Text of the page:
4.1 Locating the Problem Statement in the Windows Login Script

Try the following to locate the problem statement in the login script:

  • Set MAP DISPLAY and MAP ERRORS to ON in the login script.

    By setting MAP DISPLAY and MAP ERRORS to ON, the errors display, often providing clues as to why a certain command did not execute as expected. After seeing that the login script performs all map commands without error, the MAP DISPLAY and MAP ERRORS parameters can be turned OFF.

  • Use the WRITE or MAP commands together with the PAUSE command prior to the script command which doesn't work as expected.

    By adding the PAUSE command after the WRITE or MAP command, you have an opportunity to see what is happening when the script is executed.

    For example, if the login script didn't seem to be completing an IF..THEN statement, put both a WRITE and a PAUSE statement immediately before the IF..THEN statements to verify that the script executed to that point. Then, place a WRITE and PAUSE inside the IF..THEN to see if it gets past the IF correctly. It would also be helpful to have the WRITE statement give the value of the variables being tested to make sure that the variables are correct going into the script. For example, WRITE "This is the login name: %LOGIN_NAME".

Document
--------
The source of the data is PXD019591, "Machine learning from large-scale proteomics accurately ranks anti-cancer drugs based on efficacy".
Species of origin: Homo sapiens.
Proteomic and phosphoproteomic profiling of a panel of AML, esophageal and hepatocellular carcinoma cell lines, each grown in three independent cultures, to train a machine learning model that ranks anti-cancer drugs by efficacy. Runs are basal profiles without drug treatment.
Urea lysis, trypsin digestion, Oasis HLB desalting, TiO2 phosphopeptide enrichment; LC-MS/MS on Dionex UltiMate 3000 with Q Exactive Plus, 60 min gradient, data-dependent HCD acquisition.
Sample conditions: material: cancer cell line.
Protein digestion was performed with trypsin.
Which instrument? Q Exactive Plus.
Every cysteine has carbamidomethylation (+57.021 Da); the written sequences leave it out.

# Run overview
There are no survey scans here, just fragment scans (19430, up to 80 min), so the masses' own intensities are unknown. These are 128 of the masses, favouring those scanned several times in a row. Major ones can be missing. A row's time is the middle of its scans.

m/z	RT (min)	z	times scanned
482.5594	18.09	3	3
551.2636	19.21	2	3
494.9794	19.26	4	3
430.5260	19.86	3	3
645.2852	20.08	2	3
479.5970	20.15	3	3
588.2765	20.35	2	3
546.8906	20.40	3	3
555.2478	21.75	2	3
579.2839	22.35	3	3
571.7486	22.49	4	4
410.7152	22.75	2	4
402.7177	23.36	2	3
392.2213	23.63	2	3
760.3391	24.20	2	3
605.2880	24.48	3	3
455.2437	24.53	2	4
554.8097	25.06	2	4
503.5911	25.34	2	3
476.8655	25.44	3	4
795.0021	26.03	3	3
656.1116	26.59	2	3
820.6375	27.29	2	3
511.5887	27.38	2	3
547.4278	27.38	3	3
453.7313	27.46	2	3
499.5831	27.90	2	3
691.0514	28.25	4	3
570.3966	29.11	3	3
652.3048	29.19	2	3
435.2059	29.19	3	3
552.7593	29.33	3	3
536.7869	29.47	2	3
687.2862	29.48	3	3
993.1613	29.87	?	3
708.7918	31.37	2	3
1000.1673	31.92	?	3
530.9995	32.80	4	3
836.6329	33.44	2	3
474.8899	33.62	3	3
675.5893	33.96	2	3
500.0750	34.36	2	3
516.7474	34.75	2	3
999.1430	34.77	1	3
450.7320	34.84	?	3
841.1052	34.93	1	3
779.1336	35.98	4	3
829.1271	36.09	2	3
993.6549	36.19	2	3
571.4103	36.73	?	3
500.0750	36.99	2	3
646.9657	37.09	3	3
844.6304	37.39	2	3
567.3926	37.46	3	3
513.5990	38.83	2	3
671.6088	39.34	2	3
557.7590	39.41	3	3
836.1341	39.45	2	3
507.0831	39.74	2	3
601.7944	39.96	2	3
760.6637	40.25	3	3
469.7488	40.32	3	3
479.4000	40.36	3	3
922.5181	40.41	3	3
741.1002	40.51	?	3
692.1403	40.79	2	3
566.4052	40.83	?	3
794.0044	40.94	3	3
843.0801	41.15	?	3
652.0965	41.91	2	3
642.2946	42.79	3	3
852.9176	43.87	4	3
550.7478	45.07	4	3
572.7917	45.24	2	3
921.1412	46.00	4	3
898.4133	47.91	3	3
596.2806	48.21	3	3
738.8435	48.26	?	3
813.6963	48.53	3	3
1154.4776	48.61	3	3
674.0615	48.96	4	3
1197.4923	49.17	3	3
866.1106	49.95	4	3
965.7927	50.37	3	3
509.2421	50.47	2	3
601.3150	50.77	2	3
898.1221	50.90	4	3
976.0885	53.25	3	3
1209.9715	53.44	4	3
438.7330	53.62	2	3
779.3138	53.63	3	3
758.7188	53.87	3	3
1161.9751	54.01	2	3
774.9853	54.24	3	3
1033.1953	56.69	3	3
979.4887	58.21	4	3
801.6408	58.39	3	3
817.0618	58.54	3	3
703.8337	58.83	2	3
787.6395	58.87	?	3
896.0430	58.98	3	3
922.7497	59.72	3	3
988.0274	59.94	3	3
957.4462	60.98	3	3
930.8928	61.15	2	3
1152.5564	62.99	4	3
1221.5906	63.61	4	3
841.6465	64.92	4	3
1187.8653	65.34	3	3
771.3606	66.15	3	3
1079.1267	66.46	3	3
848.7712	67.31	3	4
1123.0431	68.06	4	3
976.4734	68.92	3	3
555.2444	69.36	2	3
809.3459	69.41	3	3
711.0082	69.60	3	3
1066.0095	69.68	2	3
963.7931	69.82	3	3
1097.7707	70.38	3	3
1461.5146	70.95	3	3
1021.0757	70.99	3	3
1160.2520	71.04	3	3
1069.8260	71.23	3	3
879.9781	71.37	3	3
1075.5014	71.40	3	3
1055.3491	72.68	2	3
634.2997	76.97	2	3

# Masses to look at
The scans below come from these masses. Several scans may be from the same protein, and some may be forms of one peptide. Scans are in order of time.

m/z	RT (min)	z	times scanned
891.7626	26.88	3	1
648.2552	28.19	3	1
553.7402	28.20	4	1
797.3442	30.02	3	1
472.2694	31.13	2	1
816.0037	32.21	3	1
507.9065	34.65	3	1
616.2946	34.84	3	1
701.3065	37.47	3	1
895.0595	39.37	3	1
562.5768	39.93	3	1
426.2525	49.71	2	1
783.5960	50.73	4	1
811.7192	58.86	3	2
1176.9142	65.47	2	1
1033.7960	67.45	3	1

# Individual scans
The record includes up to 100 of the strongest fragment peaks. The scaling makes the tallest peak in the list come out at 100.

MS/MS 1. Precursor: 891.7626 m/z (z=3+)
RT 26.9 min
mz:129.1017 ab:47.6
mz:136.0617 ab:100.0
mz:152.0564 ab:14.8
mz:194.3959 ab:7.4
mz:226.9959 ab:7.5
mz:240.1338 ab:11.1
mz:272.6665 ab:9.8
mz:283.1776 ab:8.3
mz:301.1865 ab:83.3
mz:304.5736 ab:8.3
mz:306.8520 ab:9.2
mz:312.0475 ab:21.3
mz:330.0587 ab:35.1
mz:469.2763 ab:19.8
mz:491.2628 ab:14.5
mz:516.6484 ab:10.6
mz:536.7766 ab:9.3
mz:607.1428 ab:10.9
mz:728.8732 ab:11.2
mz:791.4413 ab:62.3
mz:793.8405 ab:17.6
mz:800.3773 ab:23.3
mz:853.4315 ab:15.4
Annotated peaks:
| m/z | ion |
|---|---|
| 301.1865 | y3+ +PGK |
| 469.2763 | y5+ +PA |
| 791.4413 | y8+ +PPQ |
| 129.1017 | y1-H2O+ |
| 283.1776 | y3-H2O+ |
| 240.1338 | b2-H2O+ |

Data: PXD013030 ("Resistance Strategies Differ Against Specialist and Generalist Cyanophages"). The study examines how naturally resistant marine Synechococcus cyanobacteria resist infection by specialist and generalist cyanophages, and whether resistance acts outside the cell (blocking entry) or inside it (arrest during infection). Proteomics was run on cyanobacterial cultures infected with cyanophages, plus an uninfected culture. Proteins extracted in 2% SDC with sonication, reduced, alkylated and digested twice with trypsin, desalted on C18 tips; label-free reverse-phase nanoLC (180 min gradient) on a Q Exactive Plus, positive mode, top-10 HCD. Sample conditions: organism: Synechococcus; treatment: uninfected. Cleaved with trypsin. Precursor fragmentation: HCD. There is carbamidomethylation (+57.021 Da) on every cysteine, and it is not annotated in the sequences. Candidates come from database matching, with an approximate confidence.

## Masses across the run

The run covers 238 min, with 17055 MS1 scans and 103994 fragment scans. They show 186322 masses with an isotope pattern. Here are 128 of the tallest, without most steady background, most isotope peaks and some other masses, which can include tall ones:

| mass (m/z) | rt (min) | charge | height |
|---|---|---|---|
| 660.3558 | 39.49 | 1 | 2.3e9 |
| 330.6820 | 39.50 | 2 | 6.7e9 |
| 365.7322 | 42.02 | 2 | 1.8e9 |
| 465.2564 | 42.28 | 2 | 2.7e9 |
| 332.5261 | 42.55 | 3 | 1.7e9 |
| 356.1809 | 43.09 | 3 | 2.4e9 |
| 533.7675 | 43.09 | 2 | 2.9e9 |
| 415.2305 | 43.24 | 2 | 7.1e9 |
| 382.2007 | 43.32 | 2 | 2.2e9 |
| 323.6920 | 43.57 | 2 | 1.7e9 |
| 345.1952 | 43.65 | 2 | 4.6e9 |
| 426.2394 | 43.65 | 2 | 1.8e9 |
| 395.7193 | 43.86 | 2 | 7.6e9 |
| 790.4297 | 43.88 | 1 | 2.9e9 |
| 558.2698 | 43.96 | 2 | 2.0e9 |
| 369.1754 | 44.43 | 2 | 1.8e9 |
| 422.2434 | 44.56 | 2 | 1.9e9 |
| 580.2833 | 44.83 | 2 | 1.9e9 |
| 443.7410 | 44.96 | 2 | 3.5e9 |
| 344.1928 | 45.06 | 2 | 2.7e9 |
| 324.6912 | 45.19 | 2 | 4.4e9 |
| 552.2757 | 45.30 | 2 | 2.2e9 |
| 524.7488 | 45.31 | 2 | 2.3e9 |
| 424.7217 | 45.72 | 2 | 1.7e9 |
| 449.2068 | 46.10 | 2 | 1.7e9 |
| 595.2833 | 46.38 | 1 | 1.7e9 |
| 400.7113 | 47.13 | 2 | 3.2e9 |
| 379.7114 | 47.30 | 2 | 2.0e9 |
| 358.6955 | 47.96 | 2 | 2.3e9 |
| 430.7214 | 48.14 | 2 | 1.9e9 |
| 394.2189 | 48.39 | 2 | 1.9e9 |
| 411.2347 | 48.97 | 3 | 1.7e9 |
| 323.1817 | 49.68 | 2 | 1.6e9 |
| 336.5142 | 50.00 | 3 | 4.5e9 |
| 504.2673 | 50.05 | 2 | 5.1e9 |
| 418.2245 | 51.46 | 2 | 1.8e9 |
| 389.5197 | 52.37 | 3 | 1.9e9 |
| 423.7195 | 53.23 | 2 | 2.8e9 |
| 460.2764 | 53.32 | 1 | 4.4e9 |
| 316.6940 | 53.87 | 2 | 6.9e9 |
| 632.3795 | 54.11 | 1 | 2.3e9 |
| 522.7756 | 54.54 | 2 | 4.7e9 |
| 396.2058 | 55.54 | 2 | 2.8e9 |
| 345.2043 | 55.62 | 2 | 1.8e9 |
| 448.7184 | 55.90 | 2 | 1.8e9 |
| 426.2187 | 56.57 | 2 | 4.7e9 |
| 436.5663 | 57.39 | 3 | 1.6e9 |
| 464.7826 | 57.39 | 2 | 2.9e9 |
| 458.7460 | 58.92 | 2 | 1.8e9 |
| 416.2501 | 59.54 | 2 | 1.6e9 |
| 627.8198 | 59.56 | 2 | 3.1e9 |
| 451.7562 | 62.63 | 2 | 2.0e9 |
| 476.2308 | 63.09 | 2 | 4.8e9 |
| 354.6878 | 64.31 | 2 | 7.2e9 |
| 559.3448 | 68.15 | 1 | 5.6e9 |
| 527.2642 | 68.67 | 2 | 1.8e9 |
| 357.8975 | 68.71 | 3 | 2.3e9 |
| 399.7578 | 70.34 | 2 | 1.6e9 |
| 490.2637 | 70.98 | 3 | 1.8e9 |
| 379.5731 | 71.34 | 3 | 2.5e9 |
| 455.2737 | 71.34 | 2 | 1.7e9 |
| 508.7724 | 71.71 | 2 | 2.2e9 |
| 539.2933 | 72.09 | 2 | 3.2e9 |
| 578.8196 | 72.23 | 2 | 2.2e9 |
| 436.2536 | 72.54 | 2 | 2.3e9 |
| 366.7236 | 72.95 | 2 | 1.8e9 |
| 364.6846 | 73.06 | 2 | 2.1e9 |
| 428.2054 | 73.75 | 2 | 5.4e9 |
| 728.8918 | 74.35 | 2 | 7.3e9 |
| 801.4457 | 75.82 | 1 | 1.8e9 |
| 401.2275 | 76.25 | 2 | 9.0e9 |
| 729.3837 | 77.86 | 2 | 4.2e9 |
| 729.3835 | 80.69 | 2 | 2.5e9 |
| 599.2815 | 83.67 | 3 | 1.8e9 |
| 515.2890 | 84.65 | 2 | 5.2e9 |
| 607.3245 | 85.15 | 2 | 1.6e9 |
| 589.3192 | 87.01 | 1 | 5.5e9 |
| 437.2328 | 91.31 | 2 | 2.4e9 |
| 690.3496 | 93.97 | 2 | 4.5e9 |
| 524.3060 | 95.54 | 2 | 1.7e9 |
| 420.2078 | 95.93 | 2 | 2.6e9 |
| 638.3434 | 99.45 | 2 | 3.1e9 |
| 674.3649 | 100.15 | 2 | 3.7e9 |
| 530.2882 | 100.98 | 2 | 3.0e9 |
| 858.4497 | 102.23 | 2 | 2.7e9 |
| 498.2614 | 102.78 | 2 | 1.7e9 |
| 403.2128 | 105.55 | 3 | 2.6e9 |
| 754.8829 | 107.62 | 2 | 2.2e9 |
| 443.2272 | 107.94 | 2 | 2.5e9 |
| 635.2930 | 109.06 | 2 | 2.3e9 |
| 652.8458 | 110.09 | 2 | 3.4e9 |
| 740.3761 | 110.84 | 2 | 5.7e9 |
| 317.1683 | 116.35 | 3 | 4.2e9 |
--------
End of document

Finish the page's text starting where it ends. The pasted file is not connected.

You can also use the PAUSE command with the MAP command to determine when and where a certain mapping was created in a login script.

  • Make a test login script file either on the local drive or a network drive using any DOS text editor.

    Test this script file by using the /S parameter at the DOS prompt:

    LOGIN /S drive:\filename servername/username

    If this login script works correctly, copy each statement from this login script into the login script that doesn’t work correctly. This way, problems in login scripts can be dealt with by elimination.